How to recognize an eu-reimport – car?

Often, when buying a car, the question arises as to how it can be recognized whether it is an EU-reimport, or an EU-import. Import car deals.
First of all, it should be said that a vehicle may not be identifiable as an import vehicle by the layman, or it may be very difficult to do so. Also the purchase price is often only an indication. However, there are several factors which, if present, make it possible to classify a car as an import vehicle without any doubt.

First, the difference between the country of manufacture and the country of destination should be made clear. The country of manufacture is usually relatively easy to determine. There is almost never information about the market for which a vehicle was originally intended, but only about where a car was produced. A golf produced in wolfsburg can of course be destined for all kinds of countries. This means that the country of manufacture cannot be used to determine whether a vehicle has been imported.

The situation is different for the country of destination. The country of destination is the country for which the vehicle was intended for sale by the manufacturer. If the country of destination and the country of purchase are not identical, you are regularly dealing with an imported vehicle. In order to find out the country of destination of a vehicle, there are various possibilities and indications.

Obligation of the seller to provide information about import features

The first point of contact should, of course, always be the seller of the vehicle. A commercial used car dealer must inform a buyer that a vehicle is an EU reimport or import vehicle. If the dealer does not inform the buyer about the import status of the vehicle, the buyer can withdraw from the contract or reduce the purchase price. The dealer is then acting fraudulently, found the naumburg Higher Regional Court, 07.12.2005, az. 6 U 24/05.

But even a private seller must provide information about the import characteristics of a vehicle, according to a ruling by the regional court of dusseldorf on 22.04.2003, az. 24 S 548/02.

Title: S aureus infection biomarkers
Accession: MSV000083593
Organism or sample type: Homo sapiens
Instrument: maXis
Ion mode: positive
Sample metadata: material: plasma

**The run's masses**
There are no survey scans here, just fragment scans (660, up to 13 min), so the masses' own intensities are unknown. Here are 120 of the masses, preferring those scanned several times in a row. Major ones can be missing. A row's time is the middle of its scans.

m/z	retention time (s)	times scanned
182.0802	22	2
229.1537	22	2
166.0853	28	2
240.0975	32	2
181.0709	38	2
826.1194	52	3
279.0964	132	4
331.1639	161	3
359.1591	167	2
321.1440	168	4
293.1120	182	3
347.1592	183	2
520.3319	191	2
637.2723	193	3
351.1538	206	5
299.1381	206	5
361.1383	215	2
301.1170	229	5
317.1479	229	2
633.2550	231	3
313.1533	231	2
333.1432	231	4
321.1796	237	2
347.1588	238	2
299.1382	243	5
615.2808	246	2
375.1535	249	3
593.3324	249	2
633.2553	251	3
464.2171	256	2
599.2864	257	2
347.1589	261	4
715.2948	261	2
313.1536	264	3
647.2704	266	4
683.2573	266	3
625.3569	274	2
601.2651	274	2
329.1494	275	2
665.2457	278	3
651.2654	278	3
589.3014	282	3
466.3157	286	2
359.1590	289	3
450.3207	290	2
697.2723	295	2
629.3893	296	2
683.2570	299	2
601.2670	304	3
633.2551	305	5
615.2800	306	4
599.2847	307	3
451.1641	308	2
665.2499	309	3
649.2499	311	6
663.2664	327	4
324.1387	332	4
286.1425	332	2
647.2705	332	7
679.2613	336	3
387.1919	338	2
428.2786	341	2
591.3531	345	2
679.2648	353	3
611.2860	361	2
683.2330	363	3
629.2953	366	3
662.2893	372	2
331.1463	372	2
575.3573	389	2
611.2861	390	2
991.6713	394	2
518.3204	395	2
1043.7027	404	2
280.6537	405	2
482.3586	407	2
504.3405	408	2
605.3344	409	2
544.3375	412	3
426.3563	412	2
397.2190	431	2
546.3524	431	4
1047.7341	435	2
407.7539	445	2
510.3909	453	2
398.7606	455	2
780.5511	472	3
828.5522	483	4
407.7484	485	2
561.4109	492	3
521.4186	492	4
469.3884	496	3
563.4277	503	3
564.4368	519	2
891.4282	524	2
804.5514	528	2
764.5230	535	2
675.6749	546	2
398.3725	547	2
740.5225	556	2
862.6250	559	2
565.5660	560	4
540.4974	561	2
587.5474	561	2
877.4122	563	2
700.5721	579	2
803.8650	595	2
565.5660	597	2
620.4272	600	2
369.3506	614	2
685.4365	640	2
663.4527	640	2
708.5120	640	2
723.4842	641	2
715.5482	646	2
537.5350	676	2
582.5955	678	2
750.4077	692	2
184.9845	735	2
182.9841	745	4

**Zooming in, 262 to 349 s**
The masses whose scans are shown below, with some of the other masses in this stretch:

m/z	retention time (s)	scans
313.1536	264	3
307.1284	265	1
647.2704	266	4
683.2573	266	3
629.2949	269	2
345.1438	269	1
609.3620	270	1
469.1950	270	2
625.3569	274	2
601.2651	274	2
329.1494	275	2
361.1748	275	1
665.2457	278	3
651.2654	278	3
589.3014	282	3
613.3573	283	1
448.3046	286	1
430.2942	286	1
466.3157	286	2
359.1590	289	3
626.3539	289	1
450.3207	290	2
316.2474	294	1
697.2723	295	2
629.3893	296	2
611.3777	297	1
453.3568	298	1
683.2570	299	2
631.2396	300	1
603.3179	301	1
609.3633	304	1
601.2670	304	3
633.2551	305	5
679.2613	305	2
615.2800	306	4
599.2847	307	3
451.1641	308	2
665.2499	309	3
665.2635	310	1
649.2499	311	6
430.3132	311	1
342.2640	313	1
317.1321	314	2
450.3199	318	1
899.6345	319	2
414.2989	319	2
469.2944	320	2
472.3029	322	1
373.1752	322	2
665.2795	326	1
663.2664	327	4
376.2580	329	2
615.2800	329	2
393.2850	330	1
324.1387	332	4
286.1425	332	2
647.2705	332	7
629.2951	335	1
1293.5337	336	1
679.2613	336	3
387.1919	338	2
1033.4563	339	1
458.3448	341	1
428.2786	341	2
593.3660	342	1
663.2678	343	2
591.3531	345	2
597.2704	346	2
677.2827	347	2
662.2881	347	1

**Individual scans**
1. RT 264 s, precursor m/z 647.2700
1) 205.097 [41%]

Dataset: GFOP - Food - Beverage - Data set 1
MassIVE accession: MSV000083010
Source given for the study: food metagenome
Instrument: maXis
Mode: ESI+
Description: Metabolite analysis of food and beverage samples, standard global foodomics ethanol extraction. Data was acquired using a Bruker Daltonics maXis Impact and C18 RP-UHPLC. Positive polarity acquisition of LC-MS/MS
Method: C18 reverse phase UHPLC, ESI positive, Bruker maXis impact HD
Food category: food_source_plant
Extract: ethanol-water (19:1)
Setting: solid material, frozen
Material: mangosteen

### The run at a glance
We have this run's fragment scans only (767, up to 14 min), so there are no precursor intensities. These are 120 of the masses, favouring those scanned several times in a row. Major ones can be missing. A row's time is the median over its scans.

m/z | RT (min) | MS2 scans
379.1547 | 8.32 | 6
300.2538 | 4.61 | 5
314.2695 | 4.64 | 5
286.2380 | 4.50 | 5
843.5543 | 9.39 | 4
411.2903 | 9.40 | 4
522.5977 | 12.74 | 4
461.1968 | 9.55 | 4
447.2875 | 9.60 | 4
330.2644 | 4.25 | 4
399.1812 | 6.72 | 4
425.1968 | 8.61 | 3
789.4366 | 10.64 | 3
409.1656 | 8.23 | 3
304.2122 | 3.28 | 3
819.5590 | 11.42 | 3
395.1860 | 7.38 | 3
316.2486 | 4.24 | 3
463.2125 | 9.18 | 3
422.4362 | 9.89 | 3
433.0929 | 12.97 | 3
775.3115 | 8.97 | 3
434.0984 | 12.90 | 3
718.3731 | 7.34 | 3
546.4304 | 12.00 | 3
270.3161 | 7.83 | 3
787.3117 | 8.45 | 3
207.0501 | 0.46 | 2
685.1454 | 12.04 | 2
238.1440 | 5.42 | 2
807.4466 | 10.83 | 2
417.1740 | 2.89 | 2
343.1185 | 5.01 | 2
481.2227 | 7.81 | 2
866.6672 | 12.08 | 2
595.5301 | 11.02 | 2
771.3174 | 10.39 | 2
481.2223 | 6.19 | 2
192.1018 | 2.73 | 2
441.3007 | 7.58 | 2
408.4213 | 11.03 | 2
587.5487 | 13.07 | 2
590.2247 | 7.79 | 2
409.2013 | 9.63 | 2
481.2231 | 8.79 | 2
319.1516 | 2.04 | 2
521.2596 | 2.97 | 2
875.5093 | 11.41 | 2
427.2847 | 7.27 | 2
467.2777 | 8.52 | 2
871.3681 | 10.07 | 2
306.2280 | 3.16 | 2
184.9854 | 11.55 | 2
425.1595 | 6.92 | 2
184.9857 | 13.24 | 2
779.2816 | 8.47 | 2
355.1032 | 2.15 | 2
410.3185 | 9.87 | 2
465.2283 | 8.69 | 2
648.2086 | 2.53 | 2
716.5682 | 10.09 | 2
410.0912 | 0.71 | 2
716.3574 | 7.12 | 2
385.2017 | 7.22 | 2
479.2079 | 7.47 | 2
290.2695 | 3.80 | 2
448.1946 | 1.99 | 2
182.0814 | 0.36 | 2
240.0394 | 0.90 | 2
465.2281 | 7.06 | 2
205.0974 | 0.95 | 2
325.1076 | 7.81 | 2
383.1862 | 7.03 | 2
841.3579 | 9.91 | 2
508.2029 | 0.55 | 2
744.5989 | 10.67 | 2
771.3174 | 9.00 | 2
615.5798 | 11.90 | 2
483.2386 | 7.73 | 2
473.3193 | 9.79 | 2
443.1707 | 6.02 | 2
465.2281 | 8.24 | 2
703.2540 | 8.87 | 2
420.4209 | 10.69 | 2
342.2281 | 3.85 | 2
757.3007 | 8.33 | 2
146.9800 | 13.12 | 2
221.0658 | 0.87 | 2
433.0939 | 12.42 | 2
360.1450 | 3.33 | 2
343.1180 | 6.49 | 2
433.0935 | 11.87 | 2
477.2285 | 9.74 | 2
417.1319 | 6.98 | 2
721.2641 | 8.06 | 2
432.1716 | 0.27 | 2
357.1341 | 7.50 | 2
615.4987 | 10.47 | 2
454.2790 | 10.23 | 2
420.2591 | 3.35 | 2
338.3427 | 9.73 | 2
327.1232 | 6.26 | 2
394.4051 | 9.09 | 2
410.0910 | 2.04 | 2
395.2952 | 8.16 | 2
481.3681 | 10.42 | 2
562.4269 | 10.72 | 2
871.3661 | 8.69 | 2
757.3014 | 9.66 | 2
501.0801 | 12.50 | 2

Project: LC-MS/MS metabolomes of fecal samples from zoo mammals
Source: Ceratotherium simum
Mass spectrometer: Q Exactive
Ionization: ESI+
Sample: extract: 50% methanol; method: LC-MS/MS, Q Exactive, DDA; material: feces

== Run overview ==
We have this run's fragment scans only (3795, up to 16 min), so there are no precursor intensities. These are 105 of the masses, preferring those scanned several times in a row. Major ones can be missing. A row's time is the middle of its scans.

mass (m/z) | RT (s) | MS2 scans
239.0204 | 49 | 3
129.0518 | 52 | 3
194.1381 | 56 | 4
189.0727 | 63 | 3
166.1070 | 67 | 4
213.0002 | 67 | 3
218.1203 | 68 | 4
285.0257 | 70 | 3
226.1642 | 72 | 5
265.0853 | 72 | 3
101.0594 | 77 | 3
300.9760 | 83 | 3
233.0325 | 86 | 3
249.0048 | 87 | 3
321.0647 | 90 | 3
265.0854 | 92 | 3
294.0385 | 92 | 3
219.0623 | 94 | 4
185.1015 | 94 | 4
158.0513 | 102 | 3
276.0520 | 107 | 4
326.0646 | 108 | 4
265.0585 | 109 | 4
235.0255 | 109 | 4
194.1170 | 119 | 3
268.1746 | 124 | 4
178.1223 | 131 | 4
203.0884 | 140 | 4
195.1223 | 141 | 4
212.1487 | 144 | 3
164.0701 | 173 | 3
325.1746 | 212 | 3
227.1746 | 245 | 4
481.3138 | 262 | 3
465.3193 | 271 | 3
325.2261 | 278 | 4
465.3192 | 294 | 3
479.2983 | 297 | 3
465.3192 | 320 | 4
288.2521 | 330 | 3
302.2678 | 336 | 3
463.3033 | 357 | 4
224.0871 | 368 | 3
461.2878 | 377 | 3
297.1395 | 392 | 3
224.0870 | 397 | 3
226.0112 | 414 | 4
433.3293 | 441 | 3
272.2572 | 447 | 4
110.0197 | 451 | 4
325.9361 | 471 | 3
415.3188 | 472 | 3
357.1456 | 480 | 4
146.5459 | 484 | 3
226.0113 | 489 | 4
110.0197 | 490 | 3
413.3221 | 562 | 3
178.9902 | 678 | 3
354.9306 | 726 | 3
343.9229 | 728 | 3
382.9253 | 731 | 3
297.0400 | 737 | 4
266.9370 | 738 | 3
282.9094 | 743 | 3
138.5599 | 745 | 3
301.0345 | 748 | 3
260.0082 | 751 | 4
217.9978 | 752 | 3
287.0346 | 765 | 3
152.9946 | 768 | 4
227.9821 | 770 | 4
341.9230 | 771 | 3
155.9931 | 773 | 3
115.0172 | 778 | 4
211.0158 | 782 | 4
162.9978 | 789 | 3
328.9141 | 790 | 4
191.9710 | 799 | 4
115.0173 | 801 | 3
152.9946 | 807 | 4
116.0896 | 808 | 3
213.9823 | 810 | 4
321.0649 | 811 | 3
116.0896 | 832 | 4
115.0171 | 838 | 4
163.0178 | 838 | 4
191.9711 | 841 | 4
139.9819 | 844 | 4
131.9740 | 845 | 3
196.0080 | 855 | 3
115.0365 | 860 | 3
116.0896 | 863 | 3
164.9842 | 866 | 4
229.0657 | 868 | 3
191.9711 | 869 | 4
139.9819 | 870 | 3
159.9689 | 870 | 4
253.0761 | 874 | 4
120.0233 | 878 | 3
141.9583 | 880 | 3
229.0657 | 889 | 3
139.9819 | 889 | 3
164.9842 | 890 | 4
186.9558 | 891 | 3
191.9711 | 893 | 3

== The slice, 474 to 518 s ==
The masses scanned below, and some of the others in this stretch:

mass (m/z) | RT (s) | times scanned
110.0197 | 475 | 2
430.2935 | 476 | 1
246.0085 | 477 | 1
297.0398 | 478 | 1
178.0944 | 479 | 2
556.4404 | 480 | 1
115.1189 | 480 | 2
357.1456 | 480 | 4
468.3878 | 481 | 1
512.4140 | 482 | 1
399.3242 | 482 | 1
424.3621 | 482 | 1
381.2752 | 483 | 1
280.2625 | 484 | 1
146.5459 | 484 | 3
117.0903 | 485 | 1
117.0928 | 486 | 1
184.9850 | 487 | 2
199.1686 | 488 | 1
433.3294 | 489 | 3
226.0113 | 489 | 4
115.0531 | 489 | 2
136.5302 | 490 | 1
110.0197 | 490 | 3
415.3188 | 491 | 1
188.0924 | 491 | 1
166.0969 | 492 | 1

Service booklet and owner’s manual

In order for a vehicle to be covered by the manufacturer’s warranty, it is usually necessary to have a stamped service booklet. The manufacturer usually requires that the stamp of the initial inspection must come from the authorized dealer to whom the vehicle was delivered for resale.

If the first thing you see in the service book is a stamp from a foreign dealer, this is a sure sign that the car was imported from the country where the dealer is located. Indications are, of course, always provided by a foreign owner’s manual. Often the service booklet and the manual are provided in german language by a reimporter, but even then the stamp of the foreign dealer is still a good indication. Prerequisite is of course that the vehicle is accompanied by a service booklet at all.

Type code number (TSN) in registration certificate and vehicle registration document

In the case of EU re-imports, the type code number (TSN) is often "zeroed out". The type code number can be found on older vehicles under number 2.2. In the vehicle registration document and vehicle title.
For newer models from 2005 onwards in the registration certificate part 1 and part 2 also at number 2.2.

However, there are also imports where the type code number is not zeroed. The registration authority only "zeros" the key numbers if the vehicle deviates from the specifications listed in Germany at the Federal Motor Transport Authority (KBA) (for example, because the German models have a different body shape than the Finnish models of a series).

At least within the EU, however, the manufacturers deliver almost only identical vehicles, so that the registration authority then enters the type code number in the registration certificate parts 1 and 2, even for an imported vehicle.

The equipment

Occasionally, a certain equipment configuration is typical/untypical or even only available exclusively in a certain country. Then you can conclude the country of destination by looking at the equipment of the vehicle. Provided that one knows the equipment customs of the different countries.


It is not always easy to recognize a reimported or imported car. However, with the possibilities described in the article, it is usually possible to find out for which country the car was once intended by the manufacturer.
On the other hand, it is becoming increasingly unimportant, at least within the EU, whether a vehicle has been imported, since manufacturers now deliver almost exclusively identical vehicles. For this reason, it is becoming more and more difficult to identify EU reimported cars, because differences in equipment are becoming increasingly rare within the EU.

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